What’s the key to contemporary art success? Ask Jeff Koons!
In his first class for MasterClass, subversive American artist Jeff Koons teaches the tricks of the contemporary art trade
When mulling over a career in contemporary art, one might consider bending the ear of one of the most distinctive, divisive and expensive names in the game.
In his first-ever lesson for MasterClass – the streaming platform where members can learn from the ‘world’s best’ in a range of fields – Jeff Koons teaches the art of trusting instincts and spinning everyday objects and experiences into source material. ‘Art can be a vehicle that lets us transcend the self and through generosity lets us share this transcendence with the external world,’ says Koons. ‘In my MasterClass, I’m going to ask you to be courageous, confident and not think of art as the finished product but as a process of becoming something vaster.’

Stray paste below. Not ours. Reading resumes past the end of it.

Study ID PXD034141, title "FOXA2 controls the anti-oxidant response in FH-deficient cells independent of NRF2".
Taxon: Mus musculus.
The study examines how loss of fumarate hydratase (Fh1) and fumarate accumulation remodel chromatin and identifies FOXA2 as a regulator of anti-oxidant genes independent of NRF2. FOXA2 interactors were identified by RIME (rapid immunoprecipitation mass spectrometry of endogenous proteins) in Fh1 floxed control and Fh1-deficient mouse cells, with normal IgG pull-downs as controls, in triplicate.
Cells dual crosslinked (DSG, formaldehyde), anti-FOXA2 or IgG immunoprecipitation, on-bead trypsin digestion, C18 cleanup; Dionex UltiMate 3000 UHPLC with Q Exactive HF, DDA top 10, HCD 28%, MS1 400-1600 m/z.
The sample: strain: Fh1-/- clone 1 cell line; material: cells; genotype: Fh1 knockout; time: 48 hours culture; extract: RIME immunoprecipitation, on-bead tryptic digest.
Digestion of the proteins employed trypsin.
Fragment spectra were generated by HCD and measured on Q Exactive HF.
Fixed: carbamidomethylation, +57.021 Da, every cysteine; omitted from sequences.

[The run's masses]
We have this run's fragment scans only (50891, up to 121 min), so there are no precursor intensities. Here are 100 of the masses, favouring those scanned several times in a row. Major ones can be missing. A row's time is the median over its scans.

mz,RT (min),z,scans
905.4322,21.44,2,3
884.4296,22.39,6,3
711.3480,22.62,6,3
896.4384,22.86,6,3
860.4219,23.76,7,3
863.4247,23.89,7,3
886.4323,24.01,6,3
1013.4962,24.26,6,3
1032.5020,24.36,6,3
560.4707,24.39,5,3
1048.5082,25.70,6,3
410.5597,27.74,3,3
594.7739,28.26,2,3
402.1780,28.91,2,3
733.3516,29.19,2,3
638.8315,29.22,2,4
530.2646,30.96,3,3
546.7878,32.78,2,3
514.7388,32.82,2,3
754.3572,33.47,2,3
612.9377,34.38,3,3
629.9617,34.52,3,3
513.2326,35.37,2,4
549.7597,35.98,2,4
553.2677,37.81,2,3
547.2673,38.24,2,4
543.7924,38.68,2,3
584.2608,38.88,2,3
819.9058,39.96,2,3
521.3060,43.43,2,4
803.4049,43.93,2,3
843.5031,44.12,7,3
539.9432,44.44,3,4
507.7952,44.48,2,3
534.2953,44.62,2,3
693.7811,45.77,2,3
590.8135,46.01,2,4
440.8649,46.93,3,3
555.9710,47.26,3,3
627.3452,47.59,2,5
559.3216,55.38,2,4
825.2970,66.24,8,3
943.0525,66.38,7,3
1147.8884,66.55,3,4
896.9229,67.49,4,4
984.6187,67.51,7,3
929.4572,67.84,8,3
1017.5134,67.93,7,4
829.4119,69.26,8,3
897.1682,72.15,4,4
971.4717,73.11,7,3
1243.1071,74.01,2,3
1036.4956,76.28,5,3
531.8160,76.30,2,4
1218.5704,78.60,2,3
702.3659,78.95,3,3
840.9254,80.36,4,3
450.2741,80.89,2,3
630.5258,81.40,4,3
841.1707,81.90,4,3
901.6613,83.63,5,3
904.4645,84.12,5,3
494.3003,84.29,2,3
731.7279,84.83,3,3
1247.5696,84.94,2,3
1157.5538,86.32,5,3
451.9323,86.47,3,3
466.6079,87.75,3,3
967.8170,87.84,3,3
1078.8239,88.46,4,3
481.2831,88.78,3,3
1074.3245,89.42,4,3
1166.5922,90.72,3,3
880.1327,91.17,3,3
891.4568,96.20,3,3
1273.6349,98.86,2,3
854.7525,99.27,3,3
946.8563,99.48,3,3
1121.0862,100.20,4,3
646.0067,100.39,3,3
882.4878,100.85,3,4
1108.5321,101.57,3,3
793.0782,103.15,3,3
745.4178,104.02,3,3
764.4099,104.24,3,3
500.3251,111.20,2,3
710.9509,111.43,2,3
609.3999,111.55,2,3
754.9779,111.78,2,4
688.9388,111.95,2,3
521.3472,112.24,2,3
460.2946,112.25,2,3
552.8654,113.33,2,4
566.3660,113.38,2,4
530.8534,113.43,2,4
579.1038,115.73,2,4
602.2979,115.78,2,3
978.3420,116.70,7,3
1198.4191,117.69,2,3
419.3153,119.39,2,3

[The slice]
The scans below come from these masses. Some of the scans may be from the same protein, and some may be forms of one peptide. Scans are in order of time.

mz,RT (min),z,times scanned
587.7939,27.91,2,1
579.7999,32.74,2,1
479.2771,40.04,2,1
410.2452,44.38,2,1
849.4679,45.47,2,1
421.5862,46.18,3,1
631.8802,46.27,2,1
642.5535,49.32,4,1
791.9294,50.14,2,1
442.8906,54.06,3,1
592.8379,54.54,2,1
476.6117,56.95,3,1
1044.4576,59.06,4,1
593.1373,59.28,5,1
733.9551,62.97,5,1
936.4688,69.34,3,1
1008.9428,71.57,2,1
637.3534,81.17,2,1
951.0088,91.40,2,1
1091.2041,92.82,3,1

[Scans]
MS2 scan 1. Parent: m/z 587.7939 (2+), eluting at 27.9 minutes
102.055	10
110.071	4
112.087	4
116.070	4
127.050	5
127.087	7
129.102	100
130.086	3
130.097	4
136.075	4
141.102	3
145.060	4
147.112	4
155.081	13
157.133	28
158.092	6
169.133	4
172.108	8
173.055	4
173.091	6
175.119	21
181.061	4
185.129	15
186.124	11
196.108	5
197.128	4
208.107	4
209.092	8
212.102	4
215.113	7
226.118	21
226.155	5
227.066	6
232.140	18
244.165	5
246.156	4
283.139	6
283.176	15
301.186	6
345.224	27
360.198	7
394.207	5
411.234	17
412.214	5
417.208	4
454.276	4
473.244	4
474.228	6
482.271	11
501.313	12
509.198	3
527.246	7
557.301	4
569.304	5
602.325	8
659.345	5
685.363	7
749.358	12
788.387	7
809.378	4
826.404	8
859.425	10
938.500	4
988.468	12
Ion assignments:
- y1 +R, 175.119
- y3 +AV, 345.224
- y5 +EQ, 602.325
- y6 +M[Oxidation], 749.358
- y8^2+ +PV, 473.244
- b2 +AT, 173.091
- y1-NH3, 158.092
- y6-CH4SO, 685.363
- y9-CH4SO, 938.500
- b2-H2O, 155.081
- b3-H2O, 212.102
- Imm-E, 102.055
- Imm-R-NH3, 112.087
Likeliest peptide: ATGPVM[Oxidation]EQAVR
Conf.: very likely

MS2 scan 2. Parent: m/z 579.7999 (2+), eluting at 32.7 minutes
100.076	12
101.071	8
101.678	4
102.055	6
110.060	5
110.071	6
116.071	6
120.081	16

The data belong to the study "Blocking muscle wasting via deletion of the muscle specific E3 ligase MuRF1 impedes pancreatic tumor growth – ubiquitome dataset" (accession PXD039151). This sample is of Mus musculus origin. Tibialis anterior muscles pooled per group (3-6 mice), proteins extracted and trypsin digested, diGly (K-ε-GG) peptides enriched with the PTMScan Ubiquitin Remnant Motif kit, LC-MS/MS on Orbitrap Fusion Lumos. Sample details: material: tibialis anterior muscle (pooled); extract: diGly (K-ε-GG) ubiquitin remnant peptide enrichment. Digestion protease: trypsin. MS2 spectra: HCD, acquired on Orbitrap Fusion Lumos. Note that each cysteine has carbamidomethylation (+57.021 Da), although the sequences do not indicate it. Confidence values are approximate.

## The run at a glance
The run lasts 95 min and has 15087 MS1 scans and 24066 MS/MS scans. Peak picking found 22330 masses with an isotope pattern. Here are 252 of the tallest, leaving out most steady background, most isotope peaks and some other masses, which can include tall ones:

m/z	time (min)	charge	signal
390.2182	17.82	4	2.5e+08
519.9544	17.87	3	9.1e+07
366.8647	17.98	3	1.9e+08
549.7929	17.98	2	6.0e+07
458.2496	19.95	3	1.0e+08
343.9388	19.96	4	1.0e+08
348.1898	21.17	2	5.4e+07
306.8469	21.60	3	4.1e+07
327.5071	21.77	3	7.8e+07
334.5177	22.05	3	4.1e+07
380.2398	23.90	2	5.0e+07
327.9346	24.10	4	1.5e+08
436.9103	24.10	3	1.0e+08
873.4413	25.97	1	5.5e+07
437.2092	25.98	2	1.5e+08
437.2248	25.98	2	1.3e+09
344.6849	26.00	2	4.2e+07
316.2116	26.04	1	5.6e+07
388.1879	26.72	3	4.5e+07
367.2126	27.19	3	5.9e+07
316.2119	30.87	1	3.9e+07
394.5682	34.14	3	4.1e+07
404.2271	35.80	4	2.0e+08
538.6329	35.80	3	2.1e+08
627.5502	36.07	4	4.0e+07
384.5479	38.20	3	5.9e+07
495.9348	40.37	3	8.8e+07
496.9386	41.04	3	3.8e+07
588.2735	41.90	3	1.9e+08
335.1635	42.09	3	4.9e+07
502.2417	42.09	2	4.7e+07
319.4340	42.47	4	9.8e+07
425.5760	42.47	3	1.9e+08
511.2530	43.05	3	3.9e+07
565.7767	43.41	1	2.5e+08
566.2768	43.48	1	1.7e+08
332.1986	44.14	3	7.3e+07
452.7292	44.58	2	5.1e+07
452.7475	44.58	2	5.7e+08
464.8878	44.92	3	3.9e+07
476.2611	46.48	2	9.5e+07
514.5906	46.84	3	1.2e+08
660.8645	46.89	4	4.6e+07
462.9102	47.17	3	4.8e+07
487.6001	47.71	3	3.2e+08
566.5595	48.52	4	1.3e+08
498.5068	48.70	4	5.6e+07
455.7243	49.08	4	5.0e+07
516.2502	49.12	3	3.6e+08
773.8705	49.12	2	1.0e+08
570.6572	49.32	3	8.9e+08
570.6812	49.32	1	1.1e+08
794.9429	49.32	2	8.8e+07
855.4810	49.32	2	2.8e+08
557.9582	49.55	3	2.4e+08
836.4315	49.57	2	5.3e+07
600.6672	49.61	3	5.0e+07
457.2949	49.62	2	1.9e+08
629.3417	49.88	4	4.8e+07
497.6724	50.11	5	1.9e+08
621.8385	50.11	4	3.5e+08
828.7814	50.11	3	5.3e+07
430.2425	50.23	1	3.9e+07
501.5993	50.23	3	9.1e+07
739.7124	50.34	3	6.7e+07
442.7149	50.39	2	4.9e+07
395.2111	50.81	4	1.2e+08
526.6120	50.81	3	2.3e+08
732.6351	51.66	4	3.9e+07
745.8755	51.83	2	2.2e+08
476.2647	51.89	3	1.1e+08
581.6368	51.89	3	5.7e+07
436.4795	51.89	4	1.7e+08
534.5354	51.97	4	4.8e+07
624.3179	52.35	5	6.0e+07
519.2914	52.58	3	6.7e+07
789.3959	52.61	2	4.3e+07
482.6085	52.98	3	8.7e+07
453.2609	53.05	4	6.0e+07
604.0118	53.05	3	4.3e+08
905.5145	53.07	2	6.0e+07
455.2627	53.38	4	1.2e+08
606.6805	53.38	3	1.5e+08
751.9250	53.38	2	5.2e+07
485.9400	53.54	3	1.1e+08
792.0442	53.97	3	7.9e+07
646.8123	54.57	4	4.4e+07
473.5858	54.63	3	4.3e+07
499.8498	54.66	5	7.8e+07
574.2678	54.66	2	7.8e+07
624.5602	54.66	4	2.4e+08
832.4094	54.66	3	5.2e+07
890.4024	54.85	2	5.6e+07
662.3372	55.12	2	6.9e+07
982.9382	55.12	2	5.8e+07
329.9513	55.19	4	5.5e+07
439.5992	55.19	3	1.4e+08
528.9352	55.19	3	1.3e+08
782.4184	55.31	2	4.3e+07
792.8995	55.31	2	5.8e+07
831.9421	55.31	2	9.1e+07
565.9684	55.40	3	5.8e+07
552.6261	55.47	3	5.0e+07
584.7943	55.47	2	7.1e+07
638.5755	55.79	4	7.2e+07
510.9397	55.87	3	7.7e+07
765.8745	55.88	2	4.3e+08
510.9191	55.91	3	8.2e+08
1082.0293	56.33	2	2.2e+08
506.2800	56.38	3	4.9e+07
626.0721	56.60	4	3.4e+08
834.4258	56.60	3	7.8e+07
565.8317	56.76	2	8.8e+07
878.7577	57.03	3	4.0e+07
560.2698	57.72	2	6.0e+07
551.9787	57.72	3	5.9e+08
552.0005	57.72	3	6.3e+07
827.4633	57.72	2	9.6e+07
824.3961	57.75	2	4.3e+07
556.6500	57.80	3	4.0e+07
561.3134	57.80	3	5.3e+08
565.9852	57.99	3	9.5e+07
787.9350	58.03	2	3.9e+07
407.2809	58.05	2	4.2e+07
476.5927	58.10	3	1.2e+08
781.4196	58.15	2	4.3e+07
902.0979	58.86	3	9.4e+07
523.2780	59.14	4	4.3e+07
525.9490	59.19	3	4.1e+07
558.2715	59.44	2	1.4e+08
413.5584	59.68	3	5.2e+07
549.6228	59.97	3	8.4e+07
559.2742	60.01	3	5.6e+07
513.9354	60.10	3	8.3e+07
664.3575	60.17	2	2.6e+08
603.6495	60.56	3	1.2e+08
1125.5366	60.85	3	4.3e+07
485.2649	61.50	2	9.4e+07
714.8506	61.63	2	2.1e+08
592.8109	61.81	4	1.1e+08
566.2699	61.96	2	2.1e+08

Taking his iconic Balloon Dog as a case study, the artist and former Wallpaper* Guest Editor takes a deep dive into his own career, offering participants access to the inner workings of his very singular art creation processes. Members will learn how to defamiliarise familiar objects and elevate the banal to high art through immense scale, arresting colour and innovative technology.
Koons admirers might be particularly enticed by a rare opportunity to step behind the curtain into the artist’s stoneworking facility for a sneak peek at Pink Ballerina, an until now unseen sculpture that has been in the works for almost a decade.
In his class, Koons breaks down the ‘major building blocks’ of art: colour, texture, scale and form. ‘Ideas come from sensations. You don’t have ideas without having sensations’, he explains in his MasterClass trailer. ‘The art is never in the painting that you’re looking at, or the surface of a sculpture. The art is inside you.’
So how might one blaze a similar trail to Koons’? Concluding on a humble, uplifting, and somewhat reassuring note, the world-leading contemporary artist admits that there is, in fact, nothing special about him. ‘There’s nothing special about my experiences other than they were my experiences and I’ve embraced them.’ he says. ‘Your experiences, everything about you, it’s perfect.’ §